When the folks at ADVA invited me to speak at their customer symposium in Hamburg earlier this month, I shared HardenStance’s “Cyber security imperatives for telecom operators.” Here are the six imperatives I pointed to then and continue to point to with telco clients:
Embed security in your company’s DNA. Maybe you think telecom operators already do this? Actually, they don’t. Get familiar with the security capability maturity model (SCCM). Just search for the term online. It shows levels of organizational maturity with respect to cyber security on a scale of one to five. Today many government departments, businesses in the finance, defense and some other sectors, rate as a level four or a five. Most telcos rate more like a two or a three. They tend to have excellent processes in place for protecting their networks and their customers against large-scale service disruption. They even have outstanding records at protecting customer data in transit. But there’s more to embedding security in a telco’s DNA than that.
- Do a better job of protecting data. Telcos certainly have an outstanding record of protecting customer data in transit. GSM ushered in a quarter of a century of end-to-end encrypted communications for the mass market throughout the world. But the record in protecting data at rest is nowhere near as impressive. Try searching the name of any one of the telecom operators in your own national market together with the term “data breach.” If that doesn’t work, try a neighboring country. Or any global telecom operator brand. It won’t take long before you find evidence of a telco data breach. Admittedly, you won’t find one with the far-reaching consequences of the breach at Equifax. But we have still had dozens of smaller-scale data breaches in telcos in the last few years. Spurred on by GDPR, telcos need to fix this by improving things like access controls, such as with two-factor authentication, as well as monitoring access to data of both telco company employees and third-party suppliers.
- Pay more attention to integrity. With security still revolving around the three pillars of confidentiality, integrity and availability (CIA), telcos need to pay more attention to integrity nowadays. The connected car might be your least favorite – or perhaps your favorite – example of a next-generation networking use case but, in any case, it serves as a useful illustration. A failure in confidentiality here would mean someone can know where I am or access my data. A failure in availability would mean the vehicle can no longer self-optimize or self-drive. But if you take a Jason Bourne scenario, a failure in integrity might mean a remote attacker stalling my car at speed or driving me straight into on-coming traffic. More likely, a remote attacker might be able to switch on my car’s engine in the middle of the night, switch off all its location tracking functions, and drive it straight off my drive, never to be seen again.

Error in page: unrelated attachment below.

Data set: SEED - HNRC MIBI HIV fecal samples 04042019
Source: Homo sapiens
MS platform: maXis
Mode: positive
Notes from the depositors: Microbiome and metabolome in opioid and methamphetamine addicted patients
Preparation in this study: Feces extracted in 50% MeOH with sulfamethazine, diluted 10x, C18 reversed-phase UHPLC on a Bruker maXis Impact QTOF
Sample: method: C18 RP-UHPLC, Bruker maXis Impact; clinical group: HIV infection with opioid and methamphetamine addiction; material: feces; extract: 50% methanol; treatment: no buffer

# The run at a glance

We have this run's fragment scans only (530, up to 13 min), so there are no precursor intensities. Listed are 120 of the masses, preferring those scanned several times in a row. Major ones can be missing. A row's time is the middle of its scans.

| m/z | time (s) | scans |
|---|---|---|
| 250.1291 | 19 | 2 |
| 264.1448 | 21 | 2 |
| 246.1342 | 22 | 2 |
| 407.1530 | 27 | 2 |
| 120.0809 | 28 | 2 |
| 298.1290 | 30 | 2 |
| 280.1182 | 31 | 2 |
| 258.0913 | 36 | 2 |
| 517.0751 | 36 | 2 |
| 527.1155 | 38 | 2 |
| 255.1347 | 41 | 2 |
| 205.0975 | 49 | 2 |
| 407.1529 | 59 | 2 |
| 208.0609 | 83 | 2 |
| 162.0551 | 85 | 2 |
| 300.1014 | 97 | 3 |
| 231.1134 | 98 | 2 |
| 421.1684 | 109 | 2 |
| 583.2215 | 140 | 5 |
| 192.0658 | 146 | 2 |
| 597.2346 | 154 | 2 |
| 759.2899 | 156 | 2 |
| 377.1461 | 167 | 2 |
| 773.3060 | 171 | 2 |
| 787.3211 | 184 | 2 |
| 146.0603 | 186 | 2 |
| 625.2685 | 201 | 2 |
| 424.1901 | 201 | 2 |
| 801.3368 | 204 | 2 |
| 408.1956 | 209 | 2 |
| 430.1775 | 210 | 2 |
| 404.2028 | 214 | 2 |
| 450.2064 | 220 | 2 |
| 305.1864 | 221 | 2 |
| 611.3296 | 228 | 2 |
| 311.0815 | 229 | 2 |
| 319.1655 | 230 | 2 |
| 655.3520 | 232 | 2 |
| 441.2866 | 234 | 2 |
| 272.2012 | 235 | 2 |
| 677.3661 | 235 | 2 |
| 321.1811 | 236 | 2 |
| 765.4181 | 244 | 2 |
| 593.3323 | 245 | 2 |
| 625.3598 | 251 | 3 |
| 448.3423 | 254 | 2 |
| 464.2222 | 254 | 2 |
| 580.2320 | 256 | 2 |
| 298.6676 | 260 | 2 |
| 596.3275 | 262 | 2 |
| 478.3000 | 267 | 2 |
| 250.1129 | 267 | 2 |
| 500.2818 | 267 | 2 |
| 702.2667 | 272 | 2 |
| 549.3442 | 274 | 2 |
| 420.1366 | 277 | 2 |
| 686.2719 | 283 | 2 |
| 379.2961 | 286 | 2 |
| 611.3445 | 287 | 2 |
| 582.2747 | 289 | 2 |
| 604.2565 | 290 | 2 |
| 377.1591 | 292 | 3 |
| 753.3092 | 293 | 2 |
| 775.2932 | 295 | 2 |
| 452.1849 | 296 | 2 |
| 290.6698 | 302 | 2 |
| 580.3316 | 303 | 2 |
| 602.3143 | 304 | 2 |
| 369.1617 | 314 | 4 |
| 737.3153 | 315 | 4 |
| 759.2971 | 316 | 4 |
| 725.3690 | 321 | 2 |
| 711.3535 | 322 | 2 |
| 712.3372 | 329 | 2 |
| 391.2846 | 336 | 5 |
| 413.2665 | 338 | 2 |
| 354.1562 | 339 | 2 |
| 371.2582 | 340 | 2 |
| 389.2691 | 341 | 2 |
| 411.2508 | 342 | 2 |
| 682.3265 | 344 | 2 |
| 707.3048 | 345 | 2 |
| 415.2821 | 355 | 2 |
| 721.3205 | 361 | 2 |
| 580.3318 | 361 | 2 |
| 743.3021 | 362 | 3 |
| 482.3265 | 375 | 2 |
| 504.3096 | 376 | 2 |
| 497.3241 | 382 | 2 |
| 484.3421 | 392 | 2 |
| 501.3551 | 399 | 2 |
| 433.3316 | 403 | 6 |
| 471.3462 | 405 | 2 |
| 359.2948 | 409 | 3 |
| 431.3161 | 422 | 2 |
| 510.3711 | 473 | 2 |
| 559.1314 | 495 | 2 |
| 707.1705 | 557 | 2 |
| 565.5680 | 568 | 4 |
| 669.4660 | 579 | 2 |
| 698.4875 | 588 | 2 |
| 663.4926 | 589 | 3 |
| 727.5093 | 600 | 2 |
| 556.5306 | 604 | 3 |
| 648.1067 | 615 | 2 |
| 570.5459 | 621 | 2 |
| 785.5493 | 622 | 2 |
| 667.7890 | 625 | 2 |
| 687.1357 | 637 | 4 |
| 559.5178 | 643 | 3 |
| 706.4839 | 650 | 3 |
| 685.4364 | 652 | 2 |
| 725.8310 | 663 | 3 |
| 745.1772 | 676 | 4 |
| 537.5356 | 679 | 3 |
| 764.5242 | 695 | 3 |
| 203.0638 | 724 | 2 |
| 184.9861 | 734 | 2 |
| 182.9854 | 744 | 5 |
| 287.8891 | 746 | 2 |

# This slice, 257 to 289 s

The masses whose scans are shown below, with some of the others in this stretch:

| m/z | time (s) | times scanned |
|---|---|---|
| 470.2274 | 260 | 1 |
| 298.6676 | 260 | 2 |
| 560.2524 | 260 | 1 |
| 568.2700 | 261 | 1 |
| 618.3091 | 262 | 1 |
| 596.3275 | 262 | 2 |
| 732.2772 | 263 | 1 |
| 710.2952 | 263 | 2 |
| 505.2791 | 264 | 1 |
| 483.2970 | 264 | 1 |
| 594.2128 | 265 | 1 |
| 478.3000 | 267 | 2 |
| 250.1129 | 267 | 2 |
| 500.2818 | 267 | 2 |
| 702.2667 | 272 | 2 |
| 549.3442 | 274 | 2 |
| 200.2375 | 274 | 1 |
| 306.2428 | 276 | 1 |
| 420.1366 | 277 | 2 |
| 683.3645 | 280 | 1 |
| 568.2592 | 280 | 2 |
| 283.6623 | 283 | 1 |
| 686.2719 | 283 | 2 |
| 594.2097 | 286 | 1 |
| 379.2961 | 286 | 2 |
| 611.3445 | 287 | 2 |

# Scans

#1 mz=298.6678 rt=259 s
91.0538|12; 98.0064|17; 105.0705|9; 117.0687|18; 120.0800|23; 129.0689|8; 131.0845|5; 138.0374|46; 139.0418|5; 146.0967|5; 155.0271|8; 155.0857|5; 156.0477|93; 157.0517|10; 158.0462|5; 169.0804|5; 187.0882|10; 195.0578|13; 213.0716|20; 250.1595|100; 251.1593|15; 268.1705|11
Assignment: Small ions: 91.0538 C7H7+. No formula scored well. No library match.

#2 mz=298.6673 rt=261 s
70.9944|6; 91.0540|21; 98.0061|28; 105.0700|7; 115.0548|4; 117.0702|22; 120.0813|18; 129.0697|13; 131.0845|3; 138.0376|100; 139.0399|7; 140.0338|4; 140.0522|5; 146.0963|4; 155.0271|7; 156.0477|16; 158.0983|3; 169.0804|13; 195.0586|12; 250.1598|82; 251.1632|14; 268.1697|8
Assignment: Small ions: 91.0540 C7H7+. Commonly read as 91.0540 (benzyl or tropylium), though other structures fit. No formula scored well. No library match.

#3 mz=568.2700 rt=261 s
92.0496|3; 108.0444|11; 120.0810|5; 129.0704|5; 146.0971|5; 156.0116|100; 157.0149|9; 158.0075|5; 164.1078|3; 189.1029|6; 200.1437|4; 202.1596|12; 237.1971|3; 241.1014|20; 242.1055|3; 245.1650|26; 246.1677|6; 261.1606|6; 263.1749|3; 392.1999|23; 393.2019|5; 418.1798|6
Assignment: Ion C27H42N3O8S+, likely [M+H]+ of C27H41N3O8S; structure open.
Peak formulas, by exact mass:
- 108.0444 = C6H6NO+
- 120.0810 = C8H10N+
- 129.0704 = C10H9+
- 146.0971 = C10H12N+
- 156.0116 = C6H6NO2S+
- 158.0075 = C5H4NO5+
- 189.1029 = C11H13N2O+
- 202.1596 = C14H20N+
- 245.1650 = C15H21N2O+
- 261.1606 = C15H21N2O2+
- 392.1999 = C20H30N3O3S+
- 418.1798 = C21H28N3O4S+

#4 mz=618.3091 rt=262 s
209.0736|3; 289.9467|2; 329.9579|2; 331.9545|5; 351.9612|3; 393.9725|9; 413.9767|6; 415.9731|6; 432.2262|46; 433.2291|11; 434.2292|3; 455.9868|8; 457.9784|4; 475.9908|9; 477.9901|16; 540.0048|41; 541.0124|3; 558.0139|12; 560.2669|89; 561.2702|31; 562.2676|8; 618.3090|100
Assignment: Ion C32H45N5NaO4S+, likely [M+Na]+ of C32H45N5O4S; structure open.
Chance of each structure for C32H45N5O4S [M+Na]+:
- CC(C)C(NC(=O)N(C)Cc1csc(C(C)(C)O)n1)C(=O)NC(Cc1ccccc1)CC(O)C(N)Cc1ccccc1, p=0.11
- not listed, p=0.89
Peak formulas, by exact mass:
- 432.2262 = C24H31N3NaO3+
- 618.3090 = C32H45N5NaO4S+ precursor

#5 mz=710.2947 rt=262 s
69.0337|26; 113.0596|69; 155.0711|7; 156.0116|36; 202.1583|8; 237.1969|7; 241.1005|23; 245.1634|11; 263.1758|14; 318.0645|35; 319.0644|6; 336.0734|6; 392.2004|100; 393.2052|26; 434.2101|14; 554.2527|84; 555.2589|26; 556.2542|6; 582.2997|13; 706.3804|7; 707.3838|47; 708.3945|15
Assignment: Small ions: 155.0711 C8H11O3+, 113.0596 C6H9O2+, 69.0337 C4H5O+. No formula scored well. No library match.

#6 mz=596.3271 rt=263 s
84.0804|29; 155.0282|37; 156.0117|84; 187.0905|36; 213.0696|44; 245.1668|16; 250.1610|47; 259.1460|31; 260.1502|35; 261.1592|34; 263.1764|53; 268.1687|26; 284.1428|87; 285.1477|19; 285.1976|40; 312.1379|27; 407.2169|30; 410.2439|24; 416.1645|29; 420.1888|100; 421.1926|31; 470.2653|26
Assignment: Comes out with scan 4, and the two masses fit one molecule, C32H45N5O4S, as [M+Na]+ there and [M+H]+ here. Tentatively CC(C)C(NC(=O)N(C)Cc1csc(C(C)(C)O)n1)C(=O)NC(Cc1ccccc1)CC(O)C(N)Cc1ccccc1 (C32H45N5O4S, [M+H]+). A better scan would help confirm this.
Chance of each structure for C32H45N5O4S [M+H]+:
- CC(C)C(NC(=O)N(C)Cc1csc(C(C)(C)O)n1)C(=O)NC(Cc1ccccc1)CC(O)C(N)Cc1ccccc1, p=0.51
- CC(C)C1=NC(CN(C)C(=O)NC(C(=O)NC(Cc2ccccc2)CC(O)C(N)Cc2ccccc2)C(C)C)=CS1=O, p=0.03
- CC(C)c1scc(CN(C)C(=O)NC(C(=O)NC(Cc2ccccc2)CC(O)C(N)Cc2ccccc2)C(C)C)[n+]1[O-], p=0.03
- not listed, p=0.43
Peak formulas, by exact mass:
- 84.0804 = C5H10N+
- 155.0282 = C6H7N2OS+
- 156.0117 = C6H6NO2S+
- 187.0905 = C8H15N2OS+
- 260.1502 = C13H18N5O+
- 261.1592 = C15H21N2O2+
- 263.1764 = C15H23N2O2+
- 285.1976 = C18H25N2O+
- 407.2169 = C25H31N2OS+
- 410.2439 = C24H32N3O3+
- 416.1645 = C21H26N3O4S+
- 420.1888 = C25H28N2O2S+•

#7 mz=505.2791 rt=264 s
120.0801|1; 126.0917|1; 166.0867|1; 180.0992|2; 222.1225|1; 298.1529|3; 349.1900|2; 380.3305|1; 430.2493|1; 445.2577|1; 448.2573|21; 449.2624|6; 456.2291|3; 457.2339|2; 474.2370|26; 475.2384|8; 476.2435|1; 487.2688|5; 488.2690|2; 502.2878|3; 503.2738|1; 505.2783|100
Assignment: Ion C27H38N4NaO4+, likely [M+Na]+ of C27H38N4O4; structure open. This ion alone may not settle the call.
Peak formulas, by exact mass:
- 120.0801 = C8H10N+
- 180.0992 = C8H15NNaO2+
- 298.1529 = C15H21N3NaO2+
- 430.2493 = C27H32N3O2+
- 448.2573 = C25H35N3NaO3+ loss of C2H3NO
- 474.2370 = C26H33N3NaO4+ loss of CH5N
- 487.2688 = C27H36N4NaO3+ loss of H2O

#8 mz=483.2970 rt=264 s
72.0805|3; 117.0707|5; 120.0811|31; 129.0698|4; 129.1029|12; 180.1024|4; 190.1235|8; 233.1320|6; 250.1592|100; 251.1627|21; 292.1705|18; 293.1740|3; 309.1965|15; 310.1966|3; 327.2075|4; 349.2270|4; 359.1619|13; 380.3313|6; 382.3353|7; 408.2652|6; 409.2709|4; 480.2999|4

- Monetize security. In the last year, BT has reported security revenues of £500 million. Telefonica has formed the Global Cyber Security Alliance (with Singtel, Etisalat and Softbank); KPN has completed a round of local cyber security acquisitions in the Netherlands; and Deutsche Telekom has opened a new security operations center (SOC) in Bonn, bidding to become “the largest provider of cyber security services in Europe” within a few years. A telco that doesn’t have a monetization strategy for recovering at least some of the cost of building extra security into their networks and services by charging for premium services is almost certainly missing something. This market is also going to see consolidation, by the way. My money is on Deutsche Telekom partnering one of the big US players within two to three years.
- Spend time with enterprise CISOs. There are a lot of expectations being pinned on 5G. People think, say or hope that it’s not just going to be about higher capacity and efficiency fending off a slump in revenues this time round. This time the goal is that new enterprise use cases will drive new incremental revenues. But 5G will be the first “G” launched in the era of intense – and intensifying – cyber security threats. It will also be the first “G” to launch in the GDPR era. Enterprise CISOs will loom very much larger over the 5G procurement process than they have before. Telcos should be seeking them out now. Find out from the enterprise CISO team early on what security they’ll mandate for their network slice, and for their data when it’s stored locally out in the wilds. Or don’t. And develop a business plan for months without them, only for the CISO team to intervene late on and send you right back to the beginning to review basic design principles.
- Support open and transparent testing standards. IT security suffers from a lack of standards in security testing. Take a look at the work of the Anti-Malware Testing Standards Organization (AMTSO) and NetSecOPEN. Anyone who’s anyone in endpoint protection is in AMTSO. Anyone who’s anyone in next-generation firewalls is in NetSecOPEN. Both organizations are driving the creation of standards that will give buyers of IT security products the assurance that the way those products have been tested – or the way the testing of those products has been explained – has industry-wide support rather than being the preferred approach of just one independent test-house. It’s in the self-interest of telcos to support these organizations. As among the biggest beasts in the market one could argue telcos have something of an obligation to engage further too. So far, they haven’t. But they should.
This is a subset of key security priorities for telcos to be getting on with. There are more but these are among the most important.